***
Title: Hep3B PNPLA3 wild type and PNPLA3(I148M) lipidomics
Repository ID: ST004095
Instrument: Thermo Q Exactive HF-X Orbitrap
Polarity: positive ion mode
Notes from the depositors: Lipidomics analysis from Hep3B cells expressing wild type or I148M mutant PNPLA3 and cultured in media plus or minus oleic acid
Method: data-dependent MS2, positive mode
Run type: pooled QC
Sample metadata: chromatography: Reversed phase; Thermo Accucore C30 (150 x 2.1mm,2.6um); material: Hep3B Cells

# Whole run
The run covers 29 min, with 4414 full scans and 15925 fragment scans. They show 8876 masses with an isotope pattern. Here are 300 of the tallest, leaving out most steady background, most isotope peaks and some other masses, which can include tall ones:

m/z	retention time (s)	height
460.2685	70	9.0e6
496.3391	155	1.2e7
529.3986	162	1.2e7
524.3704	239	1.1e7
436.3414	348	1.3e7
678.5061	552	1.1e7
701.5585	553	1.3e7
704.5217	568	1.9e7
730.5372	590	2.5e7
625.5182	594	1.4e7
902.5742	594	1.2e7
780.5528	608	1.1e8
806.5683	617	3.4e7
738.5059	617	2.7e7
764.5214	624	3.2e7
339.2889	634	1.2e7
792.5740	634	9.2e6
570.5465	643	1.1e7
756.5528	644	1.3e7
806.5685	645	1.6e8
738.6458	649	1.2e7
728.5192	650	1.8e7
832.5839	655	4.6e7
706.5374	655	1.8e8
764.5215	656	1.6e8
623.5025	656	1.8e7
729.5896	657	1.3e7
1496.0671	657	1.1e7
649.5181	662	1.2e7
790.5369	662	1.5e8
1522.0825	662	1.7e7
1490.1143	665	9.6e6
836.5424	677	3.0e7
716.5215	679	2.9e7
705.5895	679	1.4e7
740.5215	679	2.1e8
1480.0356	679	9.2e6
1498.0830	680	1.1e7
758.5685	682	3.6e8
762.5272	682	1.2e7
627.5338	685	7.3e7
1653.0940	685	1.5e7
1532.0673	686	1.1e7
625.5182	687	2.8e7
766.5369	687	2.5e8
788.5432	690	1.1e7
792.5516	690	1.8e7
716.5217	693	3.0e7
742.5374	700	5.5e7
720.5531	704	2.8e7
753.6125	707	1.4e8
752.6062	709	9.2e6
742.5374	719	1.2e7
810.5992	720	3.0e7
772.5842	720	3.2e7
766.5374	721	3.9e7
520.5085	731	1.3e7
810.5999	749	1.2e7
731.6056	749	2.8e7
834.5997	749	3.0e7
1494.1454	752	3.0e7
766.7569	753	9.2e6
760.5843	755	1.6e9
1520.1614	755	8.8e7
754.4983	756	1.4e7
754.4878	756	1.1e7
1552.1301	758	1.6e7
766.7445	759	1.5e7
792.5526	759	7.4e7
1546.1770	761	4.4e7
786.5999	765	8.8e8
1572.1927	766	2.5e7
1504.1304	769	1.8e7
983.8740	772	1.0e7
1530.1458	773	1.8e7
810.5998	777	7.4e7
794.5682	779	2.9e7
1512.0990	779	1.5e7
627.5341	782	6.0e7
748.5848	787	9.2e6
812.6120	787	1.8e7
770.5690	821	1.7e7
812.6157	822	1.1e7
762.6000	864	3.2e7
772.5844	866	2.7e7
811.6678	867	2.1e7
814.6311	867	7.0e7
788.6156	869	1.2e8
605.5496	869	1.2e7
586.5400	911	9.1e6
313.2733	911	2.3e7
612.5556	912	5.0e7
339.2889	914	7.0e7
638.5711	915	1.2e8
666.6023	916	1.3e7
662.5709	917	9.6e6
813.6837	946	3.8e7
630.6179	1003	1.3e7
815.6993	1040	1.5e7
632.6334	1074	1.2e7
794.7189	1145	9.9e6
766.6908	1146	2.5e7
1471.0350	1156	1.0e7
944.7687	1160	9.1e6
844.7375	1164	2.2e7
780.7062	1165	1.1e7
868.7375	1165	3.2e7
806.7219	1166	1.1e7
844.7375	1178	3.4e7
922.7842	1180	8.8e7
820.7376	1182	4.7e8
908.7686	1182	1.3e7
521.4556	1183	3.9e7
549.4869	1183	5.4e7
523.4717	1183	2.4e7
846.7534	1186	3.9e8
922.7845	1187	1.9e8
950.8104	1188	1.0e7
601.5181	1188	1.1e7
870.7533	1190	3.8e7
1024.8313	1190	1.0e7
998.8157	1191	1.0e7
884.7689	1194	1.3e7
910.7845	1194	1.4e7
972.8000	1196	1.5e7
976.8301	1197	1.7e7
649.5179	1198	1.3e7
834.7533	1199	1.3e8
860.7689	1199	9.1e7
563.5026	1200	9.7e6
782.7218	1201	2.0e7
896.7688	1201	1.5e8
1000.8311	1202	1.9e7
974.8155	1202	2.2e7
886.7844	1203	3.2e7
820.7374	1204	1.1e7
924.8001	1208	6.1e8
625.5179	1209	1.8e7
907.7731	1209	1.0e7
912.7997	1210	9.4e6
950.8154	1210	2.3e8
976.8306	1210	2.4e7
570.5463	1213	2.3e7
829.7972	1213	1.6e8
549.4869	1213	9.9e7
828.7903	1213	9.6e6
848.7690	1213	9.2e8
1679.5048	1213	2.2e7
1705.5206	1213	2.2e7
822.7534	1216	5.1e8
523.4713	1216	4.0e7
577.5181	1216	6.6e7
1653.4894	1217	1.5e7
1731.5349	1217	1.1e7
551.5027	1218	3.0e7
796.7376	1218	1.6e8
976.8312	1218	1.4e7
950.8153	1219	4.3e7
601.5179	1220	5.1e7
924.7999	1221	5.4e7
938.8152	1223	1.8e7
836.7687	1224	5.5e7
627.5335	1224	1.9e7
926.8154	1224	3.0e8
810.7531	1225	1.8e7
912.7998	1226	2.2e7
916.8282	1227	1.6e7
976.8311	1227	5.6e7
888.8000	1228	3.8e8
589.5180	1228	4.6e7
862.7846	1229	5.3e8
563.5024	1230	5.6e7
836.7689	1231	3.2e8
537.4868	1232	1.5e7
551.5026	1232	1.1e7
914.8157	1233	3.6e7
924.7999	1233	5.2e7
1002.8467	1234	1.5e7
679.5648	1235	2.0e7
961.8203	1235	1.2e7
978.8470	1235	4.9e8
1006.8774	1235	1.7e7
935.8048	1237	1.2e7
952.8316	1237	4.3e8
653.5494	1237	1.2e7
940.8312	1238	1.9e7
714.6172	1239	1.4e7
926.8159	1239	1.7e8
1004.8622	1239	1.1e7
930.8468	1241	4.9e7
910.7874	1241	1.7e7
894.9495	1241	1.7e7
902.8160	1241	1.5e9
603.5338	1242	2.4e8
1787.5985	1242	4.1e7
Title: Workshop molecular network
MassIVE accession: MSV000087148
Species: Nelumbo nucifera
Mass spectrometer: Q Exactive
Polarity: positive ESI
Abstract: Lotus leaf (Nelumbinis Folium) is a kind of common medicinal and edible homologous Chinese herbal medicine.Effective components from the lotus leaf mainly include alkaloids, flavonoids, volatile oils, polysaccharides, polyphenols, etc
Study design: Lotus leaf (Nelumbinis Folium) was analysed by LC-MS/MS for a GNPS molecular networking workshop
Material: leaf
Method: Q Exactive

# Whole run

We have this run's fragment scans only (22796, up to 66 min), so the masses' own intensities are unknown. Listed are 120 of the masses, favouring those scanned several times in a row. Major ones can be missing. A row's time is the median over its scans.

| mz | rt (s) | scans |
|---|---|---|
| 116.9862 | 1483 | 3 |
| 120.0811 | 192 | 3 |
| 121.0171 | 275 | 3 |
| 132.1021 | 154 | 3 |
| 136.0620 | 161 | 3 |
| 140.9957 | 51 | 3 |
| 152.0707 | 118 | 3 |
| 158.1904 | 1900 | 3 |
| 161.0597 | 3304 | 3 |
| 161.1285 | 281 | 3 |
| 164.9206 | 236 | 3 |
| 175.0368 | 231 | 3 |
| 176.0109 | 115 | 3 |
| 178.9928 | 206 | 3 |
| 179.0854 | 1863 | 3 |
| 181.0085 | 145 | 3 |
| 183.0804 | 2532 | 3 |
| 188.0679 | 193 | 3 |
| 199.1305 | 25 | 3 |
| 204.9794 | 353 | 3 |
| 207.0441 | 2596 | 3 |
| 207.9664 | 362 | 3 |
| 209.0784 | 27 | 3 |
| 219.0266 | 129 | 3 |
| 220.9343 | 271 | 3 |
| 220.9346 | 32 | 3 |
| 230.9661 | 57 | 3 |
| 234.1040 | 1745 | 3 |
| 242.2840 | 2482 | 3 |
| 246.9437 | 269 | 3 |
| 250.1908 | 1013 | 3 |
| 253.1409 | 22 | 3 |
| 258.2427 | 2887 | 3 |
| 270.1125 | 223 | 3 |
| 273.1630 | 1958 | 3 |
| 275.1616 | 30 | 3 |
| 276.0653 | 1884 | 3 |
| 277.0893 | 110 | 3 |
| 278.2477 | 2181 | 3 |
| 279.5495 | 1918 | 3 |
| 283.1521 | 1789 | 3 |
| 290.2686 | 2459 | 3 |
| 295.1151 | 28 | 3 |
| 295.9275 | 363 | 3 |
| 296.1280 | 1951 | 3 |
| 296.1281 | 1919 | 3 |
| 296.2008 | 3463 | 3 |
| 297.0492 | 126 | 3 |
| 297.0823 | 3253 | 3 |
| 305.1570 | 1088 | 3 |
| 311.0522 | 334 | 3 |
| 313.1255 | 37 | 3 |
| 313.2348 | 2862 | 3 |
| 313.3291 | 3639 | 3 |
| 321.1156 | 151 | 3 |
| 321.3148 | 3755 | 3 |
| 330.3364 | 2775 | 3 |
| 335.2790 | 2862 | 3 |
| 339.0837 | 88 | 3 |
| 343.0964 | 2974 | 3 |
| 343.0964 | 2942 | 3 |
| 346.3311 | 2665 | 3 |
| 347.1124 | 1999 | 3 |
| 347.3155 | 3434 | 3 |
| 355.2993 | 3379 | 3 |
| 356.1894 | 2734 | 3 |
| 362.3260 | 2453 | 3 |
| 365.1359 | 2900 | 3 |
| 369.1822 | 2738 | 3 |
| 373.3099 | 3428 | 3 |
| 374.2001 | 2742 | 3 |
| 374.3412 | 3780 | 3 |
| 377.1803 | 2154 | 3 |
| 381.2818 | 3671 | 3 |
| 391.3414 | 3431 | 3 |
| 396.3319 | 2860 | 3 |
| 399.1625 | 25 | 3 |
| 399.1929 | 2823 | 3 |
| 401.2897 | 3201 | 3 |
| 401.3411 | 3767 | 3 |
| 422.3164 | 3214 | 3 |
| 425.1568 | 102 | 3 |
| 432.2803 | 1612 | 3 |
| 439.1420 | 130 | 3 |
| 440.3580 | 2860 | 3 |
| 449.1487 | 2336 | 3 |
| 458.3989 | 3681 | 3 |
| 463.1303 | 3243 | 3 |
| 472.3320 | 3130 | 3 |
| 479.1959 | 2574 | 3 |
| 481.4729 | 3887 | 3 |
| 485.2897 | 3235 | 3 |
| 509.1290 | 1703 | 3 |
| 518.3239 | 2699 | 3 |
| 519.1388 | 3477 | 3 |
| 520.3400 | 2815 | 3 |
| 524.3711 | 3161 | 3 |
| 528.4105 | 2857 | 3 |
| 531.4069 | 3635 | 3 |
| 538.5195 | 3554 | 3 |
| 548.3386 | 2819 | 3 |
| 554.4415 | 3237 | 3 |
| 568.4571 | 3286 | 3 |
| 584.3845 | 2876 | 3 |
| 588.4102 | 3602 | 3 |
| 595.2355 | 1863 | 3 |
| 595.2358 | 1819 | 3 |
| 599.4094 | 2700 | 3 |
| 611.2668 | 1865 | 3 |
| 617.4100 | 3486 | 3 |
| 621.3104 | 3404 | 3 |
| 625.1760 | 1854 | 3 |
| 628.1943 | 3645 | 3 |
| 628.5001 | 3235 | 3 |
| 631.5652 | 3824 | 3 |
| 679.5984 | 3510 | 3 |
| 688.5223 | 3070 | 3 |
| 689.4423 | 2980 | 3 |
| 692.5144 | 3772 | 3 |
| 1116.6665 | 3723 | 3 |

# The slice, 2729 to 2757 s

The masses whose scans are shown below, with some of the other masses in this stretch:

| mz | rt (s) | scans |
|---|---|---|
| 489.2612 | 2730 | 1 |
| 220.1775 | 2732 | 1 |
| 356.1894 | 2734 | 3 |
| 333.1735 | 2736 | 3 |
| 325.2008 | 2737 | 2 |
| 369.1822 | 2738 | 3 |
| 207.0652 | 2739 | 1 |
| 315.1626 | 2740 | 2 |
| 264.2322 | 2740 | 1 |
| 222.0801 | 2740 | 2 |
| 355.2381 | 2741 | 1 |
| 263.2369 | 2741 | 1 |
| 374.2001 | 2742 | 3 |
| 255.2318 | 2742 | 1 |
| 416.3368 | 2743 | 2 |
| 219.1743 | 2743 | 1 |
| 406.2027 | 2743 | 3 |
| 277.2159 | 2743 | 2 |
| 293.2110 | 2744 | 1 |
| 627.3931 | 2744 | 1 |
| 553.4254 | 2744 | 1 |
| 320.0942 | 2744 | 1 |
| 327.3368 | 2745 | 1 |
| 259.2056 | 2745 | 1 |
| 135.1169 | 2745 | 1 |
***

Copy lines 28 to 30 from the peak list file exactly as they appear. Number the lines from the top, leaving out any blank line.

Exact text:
792.5740	634	9.2e6
570.5465	643	1.1e7
756.5528	644	1.3e7